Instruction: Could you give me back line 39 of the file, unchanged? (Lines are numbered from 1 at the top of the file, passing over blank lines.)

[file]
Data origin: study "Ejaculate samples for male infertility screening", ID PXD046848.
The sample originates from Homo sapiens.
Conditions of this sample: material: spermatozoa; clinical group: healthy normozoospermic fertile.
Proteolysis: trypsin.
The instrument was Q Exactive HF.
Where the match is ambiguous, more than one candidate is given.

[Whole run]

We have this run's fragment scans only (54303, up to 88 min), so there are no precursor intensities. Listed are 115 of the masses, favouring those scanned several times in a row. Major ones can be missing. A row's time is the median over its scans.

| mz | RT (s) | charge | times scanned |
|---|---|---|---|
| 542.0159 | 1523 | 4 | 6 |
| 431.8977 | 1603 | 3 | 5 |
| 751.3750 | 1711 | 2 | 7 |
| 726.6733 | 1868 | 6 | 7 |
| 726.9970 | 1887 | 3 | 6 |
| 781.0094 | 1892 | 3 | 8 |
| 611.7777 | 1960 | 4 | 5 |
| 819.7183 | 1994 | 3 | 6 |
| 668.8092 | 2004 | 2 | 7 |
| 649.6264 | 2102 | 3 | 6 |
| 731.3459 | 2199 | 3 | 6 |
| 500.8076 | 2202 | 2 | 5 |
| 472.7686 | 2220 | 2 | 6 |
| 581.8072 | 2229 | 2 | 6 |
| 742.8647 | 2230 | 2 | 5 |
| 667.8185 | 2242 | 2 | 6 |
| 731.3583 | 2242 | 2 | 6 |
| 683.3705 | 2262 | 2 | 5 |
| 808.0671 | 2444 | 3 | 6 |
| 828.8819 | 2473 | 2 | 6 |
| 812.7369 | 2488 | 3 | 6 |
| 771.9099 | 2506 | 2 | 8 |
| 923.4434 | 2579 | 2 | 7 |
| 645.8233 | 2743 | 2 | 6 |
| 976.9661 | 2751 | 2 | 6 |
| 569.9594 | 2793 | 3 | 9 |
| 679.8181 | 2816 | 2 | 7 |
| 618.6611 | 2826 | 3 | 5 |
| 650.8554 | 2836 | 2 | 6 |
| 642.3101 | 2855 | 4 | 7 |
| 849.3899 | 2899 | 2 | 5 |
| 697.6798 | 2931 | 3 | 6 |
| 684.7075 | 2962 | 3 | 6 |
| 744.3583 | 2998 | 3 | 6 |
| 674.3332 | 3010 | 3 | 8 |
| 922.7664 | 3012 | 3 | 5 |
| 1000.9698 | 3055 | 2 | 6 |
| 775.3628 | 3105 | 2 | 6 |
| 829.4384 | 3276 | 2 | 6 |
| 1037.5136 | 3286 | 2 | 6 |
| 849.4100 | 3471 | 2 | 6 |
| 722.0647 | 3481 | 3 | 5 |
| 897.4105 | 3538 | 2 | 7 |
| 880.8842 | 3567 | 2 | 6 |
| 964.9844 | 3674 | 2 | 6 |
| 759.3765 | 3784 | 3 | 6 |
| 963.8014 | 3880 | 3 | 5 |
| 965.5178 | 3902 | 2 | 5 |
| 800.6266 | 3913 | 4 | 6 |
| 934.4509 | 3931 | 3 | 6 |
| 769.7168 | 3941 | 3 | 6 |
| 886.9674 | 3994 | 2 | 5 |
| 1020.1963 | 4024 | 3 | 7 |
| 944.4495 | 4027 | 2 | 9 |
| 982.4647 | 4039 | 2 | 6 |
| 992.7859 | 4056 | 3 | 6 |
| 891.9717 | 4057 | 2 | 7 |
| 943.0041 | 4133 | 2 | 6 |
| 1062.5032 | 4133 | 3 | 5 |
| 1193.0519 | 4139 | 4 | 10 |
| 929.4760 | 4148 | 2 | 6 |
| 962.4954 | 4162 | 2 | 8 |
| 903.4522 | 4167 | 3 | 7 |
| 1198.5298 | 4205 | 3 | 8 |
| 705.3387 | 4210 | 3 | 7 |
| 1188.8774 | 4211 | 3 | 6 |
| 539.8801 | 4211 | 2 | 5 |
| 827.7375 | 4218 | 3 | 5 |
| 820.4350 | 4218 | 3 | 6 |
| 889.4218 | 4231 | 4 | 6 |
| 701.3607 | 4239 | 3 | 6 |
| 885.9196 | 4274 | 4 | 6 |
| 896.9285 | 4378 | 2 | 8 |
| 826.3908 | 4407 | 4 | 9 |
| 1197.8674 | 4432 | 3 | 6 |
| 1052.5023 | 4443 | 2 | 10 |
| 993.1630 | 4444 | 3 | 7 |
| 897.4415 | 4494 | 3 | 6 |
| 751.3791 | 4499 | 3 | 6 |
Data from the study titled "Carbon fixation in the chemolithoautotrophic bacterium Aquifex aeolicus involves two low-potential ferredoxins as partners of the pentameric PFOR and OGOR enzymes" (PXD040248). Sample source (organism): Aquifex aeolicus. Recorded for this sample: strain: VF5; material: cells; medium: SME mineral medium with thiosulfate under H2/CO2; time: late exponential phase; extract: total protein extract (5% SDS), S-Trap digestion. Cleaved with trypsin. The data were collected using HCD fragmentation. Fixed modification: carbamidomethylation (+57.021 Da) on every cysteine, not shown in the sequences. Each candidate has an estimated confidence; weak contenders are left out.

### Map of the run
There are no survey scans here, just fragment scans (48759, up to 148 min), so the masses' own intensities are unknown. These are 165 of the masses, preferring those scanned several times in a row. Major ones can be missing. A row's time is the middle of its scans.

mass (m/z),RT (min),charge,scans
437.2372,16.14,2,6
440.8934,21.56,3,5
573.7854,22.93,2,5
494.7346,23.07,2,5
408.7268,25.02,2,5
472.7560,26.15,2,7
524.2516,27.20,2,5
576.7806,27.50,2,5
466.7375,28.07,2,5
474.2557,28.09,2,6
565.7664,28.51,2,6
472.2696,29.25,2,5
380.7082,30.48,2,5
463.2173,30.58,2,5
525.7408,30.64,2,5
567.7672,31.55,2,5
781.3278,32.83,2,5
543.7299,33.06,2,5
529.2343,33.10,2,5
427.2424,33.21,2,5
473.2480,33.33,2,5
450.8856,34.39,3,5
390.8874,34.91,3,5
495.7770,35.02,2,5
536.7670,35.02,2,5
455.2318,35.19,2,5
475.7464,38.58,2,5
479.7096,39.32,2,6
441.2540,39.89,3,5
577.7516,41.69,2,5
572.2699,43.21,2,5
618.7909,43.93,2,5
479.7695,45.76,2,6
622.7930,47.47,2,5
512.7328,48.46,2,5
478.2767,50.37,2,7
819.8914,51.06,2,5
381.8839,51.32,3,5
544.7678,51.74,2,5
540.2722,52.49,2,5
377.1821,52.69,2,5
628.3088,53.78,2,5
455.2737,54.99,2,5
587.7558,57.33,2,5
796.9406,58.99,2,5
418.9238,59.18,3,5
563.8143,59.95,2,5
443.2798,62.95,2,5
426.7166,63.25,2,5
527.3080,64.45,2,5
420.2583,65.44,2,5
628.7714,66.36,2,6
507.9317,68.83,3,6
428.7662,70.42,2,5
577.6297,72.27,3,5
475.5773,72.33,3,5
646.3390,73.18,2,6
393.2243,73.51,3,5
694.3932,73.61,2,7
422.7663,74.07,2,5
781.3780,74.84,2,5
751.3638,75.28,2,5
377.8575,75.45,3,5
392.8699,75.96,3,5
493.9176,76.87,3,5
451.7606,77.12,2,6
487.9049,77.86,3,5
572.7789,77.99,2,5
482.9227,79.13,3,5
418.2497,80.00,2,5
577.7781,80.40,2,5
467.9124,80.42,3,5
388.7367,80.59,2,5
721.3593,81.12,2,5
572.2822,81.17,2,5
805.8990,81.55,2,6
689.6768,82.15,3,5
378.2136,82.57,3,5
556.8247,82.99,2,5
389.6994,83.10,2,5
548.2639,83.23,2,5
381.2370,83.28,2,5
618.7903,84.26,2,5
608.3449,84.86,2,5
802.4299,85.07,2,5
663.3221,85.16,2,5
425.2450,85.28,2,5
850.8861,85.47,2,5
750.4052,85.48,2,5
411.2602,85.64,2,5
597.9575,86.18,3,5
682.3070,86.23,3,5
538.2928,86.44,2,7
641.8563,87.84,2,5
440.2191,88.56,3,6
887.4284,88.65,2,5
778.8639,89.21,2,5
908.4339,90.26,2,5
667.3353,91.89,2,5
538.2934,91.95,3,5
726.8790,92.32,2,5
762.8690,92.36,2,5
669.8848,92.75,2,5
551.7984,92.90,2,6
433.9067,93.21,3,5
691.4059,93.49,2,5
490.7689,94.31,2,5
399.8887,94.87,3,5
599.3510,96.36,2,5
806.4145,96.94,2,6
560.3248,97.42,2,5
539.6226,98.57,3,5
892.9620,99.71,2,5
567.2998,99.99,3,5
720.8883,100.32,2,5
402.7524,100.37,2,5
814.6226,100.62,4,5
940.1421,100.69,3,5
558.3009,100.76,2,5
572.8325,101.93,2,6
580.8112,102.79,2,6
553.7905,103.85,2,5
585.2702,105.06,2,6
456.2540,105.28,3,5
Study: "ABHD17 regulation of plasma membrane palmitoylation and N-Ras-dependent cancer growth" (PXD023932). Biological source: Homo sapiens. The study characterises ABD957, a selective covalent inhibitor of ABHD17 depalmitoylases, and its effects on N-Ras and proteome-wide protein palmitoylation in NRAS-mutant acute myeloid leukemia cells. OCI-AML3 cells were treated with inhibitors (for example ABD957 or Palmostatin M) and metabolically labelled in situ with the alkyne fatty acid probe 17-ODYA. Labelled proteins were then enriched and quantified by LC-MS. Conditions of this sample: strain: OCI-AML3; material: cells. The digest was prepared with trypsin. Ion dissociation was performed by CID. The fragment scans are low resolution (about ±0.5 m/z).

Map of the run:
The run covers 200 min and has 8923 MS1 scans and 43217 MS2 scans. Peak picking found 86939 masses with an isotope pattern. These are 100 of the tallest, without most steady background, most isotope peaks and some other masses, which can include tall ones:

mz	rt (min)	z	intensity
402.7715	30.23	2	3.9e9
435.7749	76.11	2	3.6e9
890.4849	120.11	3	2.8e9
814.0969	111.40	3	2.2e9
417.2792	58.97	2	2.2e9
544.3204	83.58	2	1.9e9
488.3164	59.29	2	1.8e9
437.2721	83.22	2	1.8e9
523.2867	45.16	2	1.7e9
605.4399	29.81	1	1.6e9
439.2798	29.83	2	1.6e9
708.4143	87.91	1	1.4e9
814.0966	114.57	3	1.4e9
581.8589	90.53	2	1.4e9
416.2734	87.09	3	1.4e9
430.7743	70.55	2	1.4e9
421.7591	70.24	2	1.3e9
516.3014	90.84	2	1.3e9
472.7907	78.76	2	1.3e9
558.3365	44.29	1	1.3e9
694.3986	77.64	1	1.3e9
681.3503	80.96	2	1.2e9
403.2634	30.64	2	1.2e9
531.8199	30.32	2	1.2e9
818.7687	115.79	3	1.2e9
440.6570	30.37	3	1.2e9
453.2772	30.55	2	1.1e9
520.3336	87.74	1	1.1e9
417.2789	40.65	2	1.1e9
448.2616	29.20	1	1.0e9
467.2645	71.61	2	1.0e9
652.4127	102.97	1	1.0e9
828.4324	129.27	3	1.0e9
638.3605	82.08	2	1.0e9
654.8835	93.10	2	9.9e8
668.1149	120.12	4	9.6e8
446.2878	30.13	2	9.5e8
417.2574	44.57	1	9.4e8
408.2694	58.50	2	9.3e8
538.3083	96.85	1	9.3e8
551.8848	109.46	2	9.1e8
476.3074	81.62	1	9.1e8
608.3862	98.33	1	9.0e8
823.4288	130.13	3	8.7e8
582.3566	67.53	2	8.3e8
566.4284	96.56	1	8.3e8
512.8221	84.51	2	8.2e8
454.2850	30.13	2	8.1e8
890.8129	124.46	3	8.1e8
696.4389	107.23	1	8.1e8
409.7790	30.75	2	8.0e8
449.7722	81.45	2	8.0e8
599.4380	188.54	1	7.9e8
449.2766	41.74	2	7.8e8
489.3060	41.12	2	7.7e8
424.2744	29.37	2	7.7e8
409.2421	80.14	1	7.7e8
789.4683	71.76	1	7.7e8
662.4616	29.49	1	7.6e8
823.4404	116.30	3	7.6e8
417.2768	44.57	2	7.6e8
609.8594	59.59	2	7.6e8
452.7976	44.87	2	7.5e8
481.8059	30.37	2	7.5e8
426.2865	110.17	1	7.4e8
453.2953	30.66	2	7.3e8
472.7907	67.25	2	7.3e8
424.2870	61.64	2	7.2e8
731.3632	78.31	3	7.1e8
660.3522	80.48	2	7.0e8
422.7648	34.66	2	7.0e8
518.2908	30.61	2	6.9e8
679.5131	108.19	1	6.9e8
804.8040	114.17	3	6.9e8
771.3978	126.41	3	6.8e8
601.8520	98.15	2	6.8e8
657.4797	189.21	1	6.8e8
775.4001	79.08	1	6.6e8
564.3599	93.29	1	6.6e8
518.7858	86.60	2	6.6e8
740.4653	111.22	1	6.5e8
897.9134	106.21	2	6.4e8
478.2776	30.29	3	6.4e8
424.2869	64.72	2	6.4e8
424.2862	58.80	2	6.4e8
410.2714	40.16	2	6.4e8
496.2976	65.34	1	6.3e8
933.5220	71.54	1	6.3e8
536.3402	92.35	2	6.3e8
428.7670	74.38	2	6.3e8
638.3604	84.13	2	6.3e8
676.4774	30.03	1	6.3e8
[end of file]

| 650.8554 | 2836 | 2 | 6 |